There are different definitions under discussion, e.g. from the WHO/IPCS:
“An endocrine disruptor is an exogenous substance or mixture that alters function(s) of the endocrine system and consequently causes adverse health effects in an intact organism, or its progeny, or (sub) populations.”
Another one is from the Endocrine Society, the world leading society of endocrinologists:
“An endocrine disruptor is exogenous chemical or mixture that interferes with any aspect of hormone action.”
It is likely that the WHO/IPCS definition will serve as a basis for identifying EDCs in the EU, as referred to in several options of the EU Commission’s roadmap. The EU Endocrine Disruption expert advisory group considered, however, that the evidence of an endocrine mode of action and adverse effects “coupled with a biologically plausible relationship” should be sufficient to conclude on endocrine disruption.
We consider that the WHO/IPCS definition provides a useful scientific working definition. However, for protective legislation this requires too high a bar of proof that a substance, by disruption of the endocrine system, “consequently causes adverse health effects”. This is because mechanisms of action can take years or decades to establish (if ever!), as exemplified by chemicals such as DDT or TBT. If regulation couldn’t happen until this complete data was available, then people and wildlife would have had many years of continued exposure to these chemicals. Therefore it is important to keep in mind that the legal text in the EU pesticides and biocides laws says “may cause adverse effects”.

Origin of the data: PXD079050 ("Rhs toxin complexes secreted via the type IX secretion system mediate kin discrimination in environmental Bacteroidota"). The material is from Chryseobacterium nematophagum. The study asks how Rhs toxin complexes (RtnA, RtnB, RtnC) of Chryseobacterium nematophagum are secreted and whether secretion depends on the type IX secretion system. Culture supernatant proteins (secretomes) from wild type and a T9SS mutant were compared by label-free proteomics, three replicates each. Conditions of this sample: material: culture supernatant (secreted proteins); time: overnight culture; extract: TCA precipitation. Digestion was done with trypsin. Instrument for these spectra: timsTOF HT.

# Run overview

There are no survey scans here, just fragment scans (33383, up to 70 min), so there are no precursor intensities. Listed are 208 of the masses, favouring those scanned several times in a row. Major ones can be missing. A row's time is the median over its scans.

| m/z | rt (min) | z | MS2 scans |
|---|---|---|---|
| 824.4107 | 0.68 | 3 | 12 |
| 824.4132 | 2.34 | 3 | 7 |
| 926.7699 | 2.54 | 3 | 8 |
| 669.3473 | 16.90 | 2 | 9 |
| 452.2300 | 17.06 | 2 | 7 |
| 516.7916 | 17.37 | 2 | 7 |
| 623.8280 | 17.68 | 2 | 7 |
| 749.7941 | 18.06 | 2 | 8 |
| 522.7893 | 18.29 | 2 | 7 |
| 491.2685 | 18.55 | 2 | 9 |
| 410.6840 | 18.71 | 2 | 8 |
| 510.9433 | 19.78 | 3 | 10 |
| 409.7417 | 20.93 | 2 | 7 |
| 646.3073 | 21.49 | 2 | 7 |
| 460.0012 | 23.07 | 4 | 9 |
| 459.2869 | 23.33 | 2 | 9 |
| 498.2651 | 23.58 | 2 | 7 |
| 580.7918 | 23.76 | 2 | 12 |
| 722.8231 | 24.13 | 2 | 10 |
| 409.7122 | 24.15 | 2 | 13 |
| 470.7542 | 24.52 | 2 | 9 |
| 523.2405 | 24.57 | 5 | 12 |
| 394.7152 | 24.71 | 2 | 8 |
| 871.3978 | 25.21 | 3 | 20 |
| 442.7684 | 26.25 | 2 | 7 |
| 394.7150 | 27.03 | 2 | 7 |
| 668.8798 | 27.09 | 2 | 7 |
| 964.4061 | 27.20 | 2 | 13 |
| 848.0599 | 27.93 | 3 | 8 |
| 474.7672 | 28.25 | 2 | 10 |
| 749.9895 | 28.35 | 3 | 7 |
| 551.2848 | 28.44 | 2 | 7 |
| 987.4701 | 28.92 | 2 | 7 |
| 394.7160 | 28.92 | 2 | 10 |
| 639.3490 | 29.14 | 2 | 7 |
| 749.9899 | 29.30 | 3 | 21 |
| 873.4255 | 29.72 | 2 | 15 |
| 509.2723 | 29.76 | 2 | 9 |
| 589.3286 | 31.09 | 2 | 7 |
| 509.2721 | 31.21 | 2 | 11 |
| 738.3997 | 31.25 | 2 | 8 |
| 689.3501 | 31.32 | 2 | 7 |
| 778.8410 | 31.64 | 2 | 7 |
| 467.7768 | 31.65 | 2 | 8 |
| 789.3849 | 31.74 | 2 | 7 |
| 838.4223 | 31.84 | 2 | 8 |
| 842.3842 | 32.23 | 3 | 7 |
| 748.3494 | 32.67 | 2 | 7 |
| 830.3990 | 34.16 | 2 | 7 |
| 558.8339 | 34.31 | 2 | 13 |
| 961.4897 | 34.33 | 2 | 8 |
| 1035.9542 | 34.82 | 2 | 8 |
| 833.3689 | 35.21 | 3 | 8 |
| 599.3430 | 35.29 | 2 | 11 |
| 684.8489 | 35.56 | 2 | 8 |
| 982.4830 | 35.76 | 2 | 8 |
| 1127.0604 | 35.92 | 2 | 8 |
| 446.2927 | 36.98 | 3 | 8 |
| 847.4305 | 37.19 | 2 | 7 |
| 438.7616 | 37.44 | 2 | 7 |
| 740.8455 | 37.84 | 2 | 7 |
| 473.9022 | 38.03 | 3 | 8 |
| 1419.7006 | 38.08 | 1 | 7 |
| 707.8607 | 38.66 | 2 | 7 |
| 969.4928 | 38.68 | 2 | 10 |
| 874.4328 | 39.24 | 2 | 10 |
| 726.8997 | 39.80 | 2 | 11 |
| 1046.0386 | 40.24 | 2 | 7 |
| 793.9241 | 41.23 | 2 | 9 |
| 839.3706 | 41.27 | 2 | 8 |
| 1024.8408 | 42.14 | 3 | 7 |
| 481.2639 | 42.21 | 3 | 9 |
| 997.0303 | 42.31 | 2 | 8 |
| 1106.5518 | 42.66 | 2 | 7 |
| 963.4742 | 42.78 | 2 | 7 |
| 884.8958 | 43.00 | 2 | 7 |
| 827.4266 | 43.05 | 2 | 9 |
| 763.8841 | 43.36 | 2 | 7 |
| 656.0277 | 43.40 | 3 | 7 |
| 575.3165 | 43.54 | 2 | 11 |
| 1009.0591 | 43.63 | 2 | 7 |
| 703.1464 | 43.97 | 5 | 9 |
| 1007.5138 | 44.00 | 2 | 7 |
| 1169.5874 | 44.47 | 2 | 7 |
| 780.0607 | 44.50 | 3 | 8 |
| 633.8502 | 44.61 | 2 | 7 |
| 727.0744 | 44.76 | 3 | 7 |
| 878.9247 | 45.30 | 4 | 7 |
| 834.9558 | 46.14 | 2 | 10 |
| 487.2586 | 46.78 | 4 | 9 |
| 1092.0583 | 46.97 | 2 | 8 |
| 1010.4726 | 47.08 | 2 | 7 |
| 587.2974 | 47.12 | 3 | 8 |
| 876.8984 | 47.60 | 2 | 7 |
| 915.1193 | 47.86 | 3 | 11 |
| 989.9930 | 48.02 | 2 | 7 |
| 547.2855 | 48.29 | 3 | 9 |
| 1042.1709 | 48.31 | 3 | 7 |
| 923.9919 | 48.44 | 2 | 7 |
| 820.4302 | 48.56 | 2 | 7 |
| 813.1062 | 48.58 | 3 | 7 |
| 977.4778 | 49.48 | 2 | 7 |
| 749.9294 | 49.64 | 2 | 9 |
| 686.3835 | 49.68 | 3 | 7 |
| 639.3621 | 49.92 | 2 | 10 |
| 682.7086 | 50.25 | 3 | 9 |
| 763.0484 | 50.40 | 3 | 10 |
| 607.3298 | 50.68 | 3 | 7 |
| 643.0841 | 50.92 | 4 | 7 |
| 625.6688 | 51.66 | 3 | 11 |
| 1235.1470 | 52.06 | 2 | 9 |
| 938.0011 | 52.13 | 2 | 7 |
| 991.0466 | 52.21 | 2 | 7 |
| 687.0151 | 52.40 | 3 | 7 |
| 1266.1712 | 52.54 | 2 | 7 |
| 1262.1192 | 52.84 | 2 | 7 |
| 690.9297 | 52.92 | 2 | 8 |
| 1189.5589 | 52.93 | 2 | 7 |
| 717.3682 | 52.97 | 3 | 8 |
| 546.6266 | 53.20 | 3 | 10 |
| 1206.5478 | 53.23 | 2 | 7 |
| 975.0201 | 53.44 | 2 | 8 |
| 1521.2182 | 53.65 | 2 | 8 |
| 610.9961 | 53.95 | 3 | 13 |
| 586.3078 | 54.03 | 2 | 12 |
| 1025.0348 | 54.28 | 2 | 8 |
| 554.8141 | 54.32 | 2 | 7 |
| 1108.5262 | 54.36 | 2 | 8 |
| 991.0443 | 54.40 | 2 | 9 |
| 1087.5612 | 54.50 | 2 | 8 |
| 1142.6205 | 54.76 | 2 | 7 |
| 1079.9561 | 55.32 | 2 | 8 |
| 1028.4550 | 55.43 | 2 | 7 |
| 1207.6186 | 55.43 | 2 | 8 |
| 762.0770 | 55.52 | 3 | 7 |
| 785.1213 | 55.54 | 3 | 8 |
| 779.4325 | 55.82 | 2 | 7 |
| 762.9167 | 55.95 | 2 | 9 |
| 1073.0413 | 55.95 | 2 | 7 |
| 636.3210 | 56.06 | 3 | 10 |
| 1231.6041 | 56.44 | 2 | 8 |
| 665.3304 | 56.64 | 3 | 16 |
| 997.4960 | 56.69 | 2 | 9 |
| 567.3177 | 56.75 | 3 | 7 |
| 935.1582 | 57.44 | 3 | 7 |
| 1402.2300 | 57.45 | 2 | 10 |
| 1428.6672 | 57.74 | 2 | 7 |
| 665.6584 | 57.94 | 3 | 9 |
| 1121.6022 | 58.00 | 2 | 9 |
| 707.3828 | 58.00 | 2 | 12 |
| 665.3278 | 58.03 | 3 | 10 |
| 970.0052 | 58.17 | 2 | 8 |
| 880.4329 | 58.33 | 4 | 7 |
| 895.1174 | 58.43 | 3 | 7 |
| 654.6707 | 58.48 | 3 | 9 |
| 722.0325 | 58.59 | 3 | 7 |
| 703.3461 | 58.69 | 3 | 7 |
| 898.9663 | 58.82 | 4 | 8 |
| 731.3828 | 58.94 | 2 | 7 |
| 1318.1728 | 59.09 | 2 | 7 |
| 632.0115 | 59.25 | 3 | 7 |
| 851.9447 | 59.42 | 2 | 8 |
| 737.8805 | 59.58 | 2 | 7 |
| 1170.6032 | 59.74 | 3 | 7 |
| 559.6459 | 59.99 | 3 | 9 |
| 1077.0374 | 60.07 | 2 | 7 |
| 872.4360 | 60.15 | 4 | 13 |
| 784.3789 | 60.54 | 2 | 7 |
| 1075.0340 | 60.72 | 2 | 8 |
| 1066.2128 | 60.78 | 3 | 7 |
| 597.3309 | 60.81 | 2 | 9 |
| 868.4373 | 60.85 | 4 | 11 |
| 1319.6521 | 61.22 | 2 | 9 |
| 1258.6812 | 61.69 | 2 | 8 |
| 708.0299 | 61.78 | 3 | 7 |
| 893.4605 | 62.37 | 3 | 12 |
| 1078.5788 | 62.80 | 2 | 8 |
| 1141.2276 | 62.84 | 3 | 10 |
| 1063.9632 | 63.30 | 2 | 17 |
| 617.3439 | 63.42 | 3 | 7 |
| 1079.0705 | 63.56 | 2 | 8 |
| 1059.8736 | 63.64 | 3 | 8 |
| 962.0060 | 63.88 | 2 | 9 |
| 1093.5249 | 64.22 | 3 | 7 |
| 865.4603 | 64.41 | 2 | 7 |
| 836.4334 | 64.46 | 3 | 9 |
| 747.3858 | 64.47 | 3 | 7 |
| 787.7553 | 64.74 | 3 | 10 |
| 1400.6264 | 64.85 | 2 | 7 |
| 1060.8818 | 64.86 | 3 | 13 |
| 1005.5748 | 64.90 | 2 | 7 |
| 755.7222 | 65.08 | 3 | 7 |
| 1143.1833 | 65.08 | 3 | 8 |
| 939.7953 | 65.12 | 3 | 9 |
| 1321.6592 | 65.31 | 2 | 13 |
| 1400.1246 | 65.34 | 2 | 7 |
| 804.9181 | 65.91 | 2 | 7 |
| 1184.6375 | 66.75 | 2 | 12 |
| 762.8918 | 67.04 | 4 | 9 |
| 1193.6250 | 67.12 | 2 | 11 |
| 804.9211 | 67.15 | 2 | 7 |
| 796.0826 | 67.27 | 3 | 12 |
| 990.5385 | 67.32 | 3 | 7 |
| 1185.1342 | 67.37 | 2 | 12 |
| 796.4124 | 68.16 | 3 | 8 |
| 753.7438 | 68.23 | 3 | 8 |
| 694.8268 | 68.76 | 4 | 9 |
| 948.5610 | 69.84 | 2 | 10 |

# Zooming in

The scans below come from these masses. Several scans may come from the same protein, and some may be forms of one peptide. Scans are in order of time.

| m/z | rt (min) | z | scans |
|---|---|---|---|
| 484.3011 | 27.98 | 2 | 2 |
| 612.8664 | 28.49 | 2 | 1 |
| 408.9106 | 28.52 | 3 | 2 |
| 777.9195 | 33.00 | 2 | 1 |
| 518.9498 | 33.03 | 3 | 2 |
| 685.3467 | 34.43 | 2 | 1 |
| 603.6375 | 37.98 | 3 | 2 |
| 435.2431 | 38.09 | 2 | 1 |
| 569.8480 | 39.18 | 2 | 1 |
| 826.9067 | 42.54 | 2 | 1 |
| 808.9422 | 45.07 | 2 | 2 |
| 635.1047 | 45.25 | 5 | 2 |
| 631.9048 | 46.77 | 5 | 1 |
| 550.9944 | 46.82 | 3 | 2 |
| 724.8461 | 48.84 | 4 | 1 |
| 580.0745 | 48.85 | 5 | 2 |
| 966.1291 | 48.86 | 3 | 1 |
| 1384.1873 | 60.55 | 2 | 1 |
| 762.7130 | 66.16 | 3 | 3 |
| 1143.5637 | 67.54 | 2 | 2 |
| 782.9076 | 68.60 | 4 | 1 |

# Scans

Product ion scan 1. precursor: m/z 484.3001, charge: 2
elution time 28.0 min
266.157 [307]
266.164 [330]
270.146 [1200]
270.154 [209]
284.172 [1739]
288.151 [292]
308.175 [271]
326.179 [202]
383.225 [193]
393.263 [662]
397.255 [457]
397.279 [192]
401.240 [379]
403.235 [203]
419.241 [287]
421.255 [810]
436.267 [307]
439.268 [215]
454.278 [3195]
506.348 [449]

This page is part of CHEM Trust’s Hormone Disrupting Chemicals FAQ – Full list of questions here.
This is the last question in the FAQ; the first question is “What are hormone disrupting chemicals (or endocrine disrupting chemicals, EDCs)?“.